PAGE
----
Our Housing team are delighted following a formal tender procurement process to have been appointed to three lots under the new multi-million-pound legal services framework for The Riverside Group.
Under the Equality Act 2010 (previously the Disability Discrimination Act 1995), a person has a disability for discrimination purposes if they have a physical or mental impairment which has a substantial and long-term adverse effect on their ability to carry out normal day-to-day activities.
The employee in the case, who weighed 137 kilograms (21 ½ stones), suffered from "functional overlay" compounded by his obesity, which caused him symptoms such as asthma, knee problems, diabetes, high blood pressure, chronic fatigue syndrome, bowel and stomach problems, anxiety and depression.
The Employment Tribunal initially found that the Claimant was not disabled as the Tribunal had not been able to identify a "physical or organic cause" for his conditions other than his obesity. The EAT overturned this decision and pointed out, that the test for establishing disability is not dependant on establishing a cause for the impairment. What the courts need to concentrate on is whether the employee has a physical or mental impairment which has a substantial and long-term effect on their ability to carry out normal day-to-day activities, which the EAT found was the case.
This case was very fact specific and the EAT highlighted in its judgment that obesity is not in itself a disability under discrimination law however, it may make it more likely that someone is disabled.
Obesity is of course an increasing problem in society and a survey published in 2012 found that just over a quarter of all adults (26%) in England are obese. This poses problems for employers because of the well-documented links between obesity and a range of medical conditions, which mean that obese employees may be more likely to be absent from work sick, and there may also be certain tasks which they find more difficult to carry out.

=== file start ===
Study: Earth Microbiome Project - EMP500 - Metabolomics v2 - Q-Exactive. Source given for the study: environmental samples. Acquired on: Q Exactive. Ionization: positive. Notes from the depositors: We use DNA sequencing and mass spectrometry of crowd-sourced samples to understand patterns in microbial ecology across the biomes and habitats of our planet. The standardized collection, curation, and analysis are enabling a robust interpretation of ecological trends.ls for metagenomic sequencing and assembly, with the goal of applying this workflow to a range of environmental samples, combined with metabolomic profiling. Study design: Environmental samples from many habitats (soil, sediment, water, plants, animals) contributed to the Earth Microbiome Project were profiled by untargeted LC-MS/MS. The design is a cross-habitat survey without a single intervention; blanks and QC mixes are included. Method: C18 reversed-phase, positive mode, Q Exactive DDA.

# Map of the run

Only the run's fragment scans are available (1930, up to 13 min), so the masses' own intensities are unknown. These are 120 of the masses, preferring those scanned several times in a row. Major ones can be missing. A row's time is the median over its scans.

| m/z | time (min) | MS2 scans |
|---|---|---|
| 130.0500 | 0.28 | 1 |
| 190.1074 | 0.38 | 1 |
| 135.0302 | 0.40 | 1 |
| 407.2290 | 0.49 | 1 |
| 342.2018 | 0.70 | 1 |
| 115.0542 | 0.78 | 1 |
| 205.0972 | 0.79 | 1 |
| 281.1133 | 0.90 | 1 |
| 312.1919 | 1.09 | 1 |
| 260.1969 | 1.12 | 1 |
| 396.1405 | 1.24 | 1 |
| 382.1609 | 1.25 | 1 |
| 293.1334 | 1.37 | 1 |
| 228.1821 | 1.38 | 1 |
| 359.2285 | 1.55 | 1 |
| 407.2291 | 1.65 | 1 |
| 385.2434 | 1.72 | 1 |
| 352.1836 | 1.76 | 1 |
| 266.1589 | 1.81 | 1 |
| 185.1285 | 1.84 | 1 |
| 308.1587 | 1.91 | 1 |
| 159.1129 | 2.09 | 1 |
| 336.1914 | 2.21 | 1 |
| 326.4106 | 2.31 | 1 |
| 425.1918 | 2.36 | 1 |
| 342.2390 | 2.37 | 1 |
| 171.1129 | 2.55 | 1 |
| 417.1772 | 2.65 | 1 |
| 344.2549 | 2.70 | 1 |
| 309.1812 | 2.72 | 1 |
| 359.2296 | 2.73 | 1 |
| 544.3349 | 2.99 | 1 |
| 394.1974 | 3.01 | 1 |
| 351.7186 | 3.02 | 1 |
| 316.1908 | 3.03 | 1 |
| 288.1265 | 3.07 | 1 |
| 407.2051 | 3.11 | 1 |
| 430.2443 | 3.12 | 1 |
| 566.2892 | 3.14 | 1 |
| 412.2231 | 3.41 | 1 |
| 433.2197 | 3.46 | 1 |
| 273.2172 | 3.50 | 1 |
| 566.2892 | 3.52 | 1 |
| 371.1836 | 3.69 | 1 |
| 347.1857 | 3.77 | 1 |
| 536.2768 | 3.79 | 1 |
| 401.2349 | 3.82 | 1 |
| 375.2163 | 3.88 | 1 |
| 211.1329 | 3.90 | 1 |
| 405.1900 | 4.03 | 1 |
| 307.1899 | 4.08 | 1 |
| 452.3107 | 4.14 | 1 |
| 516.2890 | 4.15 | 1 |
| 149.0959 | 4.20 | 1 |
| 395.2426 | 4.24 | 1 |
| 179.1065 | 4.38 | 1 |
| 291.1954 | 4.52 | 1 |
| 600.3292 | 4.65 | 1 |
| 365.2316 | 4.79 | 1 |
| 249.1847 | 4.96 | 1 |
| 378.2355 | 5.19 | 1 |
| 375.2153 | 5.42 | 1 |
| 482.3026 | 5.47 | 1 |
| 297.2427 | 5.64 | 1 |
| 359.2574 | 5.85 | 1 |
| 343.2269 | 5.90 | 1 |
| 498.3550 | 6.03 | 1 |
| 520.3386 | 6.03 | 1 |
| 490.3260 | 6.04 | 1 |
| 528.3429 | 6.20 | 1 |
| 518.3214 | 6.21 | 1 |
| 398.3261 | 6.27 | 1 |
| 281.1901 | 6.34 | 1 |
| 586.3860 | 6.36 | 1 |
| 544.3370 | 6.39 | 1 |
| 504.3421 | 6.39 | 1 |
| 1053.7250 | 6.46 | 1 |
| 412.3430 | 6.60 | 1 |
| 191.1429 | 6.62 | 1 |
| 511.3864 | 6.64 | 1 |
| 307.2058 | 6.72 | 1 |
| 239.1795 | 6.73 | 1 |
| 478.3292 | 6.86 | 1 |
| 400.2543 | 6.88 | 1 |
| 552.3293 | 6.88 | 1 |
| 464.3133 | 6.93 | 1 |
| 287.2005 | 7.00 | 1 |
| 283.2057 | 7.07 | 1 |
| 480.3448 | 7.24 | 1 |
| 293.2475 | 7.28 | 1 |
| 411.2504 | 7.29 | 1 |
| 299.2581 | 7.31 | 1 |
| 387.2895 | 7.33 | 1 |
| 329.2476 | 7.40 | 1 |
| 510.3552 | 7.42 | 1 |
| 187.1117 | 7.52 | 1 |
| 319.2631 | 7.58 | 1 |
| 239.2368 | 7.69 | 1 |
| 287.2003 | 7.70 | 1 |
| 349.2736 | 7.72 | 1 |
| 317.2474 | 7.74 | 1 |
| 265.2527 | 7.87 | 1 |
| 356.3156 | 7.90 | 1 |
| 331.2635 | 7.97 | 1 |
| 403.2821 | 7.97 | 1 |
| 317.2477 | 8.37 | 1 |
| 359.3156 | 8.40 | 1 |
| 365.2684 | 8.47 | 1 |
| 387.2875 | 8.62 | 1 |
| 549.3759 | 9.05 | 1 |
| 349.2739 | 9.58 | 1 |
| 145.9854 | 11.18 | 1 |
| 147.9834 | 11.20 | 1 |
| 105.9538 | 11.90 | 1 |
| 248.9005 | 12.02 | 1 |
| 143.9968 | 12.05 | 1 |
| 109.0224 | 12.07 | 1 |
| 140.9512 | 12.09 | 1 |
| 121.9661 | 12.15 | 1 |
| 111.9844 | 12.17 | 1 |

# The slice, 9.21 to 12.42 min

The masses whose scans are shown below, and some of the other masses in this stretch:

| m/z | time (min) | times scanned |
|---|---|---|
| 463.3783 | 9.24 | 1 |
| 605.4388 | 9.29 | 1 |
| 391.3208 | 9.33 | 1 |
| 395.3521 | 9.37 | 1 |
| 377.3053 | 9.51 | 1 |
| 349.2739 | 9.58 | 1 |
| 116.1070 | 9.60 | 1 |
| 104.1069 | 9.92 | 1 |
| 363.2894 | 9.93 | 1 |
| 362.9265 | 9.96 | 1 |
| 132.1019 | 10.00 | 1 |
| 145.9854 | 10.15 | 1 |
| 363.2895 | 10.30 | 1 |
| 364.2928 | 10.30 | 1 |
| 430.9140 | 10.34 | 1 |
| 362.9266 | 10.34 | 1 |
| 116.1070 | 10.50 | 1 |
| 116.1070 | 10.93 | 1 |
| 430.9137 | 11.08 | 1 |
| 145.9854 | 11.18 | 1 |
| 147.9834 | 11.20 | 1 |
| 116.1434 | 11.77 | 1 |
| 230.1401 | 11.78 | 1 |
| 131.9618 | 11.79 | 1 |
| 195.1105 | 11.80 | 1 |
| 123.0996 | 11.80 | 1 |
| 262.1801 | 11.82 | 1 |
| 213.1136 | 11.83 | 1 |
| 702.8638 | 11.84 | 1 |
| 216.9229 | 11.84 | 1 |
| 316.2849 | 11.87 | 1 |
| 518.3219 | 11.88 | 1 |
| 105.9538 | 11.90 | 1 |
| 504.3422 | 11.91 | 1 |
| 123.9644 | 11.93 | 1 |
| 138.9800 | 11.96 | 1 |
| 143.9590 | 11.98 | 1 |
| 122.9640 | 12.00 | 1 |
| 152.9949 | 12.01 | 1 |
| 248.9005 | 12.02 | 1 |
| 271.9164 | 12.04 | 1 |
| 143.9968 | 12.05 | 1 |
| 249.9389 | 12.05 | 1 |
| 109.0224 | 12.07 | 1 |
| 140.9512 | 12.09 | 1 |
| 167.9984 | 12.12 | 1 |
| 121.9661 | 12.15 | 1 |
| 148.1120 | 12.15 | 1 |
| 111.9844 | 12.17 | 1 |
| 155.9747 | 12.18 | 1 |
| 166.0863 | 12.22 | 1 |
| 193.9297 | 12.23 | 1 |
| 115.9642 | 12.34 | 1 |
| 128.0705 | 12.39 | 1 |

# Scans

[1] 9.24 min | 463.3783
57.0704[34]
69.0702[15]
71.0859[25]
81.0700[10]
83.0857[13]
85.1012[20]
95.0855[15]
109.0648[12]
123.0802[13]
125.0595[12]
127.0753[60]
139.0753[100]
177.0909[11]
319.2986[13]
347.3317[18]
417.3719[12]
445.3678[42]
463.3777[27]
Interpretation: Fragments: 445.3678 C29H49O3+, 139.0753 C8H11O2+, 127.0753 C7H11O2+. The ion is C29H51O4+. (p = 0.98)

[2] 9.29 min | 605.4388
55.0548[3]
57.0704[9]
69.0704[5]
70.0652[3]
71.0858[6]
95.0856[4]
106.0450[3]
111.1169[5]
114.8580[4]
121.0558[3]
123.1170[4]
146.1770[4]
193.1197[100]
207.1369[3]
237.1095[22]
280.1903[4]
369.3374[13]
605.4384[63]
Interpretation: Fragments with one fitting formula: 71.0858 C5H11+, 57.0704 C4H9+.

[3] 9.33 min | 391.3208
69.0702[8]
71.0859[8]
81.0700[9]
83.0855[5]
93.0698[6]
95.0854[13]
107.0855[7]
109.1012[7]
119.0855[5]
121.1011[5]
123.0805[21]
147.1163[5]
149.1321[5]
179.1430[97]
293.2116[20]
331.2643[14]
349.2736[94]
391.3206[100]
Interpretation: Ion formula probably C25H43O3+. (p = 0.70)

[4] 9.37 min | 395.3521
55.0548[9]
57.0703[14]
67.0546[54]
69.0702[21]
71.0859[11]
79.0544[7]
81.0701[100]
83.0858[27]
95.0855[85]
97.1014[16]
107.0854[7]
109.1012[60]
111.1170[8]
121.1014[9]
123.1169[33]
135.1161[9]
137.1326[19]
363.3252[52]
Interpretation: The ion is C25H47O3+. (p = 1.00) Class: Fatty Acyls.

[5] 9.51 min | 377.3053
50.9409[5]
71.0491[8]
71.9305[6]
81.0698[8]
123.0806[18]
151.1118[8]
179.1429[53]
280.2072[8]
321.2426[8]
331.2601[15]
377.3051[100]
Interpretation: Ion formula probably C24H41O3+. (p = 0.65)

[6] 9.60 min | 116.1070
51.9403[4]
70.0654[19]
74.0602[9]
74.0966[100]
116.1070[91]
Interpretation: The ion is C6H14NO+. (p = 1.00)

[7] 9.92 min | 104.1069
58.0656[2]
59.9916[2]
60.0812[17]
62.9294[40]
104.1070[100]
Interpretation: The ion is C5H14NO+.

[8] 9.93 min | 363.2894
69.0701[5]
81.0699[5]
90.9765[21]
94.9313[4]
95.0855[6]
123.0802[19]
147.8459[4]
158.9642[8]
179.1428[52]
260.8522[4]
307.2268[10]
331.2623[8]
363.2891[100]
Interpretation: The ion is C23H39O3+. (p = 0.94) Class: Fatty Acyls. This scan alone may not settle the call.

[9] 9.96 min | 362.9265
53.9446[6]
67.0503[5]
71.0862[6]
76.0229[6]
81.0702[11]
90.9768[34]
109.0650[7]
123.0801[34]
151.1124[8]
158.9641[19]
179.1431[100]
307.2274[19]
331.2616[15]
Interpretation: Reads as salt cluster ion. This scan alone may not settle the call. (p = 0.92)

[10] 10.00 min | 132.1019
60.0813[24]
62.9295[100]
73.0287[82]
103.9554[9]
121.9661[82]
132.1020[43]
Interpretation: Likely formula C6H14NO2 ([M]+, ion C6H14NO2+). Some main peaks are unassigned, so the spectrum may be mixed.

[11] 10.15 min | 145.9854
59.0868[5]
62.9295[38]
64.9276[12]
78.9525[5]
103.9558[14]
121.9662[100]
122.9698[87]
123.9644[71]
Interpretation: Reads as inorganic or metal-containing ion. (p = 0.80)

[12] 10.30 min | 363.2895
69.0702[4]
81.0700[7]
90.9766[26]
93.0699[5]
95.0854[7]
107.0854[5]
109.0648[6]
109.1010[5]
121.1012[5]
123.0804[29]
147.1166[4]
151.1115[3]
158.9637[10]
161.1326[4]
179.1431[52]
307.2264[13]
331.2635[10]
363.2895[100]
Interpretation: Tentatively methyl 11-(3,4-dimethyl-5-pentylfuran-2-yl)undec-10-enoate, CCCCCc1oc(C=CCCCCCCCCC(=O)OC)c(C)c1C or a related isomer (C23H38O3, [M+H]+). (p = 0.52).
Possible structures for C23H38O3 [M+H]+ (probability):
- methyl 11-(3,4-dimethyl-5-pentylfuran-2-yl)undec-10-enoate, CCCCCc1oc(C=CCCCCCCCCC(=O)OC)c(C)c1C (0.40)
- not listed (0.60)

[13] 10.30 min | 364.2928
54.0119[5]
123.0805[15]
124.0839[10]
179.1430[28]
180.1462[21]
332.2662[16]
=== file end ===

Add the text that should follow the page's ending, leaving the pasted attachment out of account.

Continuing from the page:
Our advice would be, whether dealing with any employees, to ensure that you understand whether they suffer from any physical or mental impairment which has a substantial and long-term effect on their ability to carry out normal day-to-day activities, and may therefore be the cause for their absence, inability to fully carry out their work, behaviour or any other inappropriate conduct at work. If they do, you need to consider whether there are any obligations that you have towards that employee under the Equality Act so that you do not unintentionally discriminate against them.
For more information
For more information or advice about the Equality Act, in particular, the employees’ rights and your obligations, please contact Anna Dabek on 0121 212 7494 or email@example.com.
Necrotising Fasciitis, more commonly known as the ‘flesh-eating disease’, is a significant medical condition that requires urgent treatment.
Many of us who have been following the unfolding Inquest, are not surprised that the Coroner found gross and significant failures on the part of those caring for him.
Transferring out of SHPS will not be suitable for every housing association. So what should housing associations do?
In all the action to remove defective cladding, leaseholders have been the elephant in the room. Whilst social landlords might have adopted a wait and see approach private landlords do not have that luxury.
We welcome the Labour Party’s commitment to doubling the size of the co-operative economy. We wholeheartedly support the ambition to grow this vitally important part of the economy.
It was first referred to in the Charities Act 2006 (which was subsequently replaced by the Charities Act 2011) but it has finally been announced that charitable companies are able to convert to a charitable incorporated organisation (“CIO”).
The Private Members Bill Homes (Fitness for Human Habitation and Liability for Housing Standards) Bill 2017-19 now has Government support and was debated at second reading on Friday 19 January 2018.
In short - yes. This is a common question in personal injury or clinical negligence claims and has recently come before the High Court in judicial review proceedings.
GDPR The General Data Protection Regulations (GDPR) will come into force on 25 May 2018 and bring changes to the rules governing data protection and the requirements placed on organisations which control or process personal data.
To receive invitations to our events, as well as information and articles on legal issues and sector developments that are of interest to you, please sign up to Newsroom.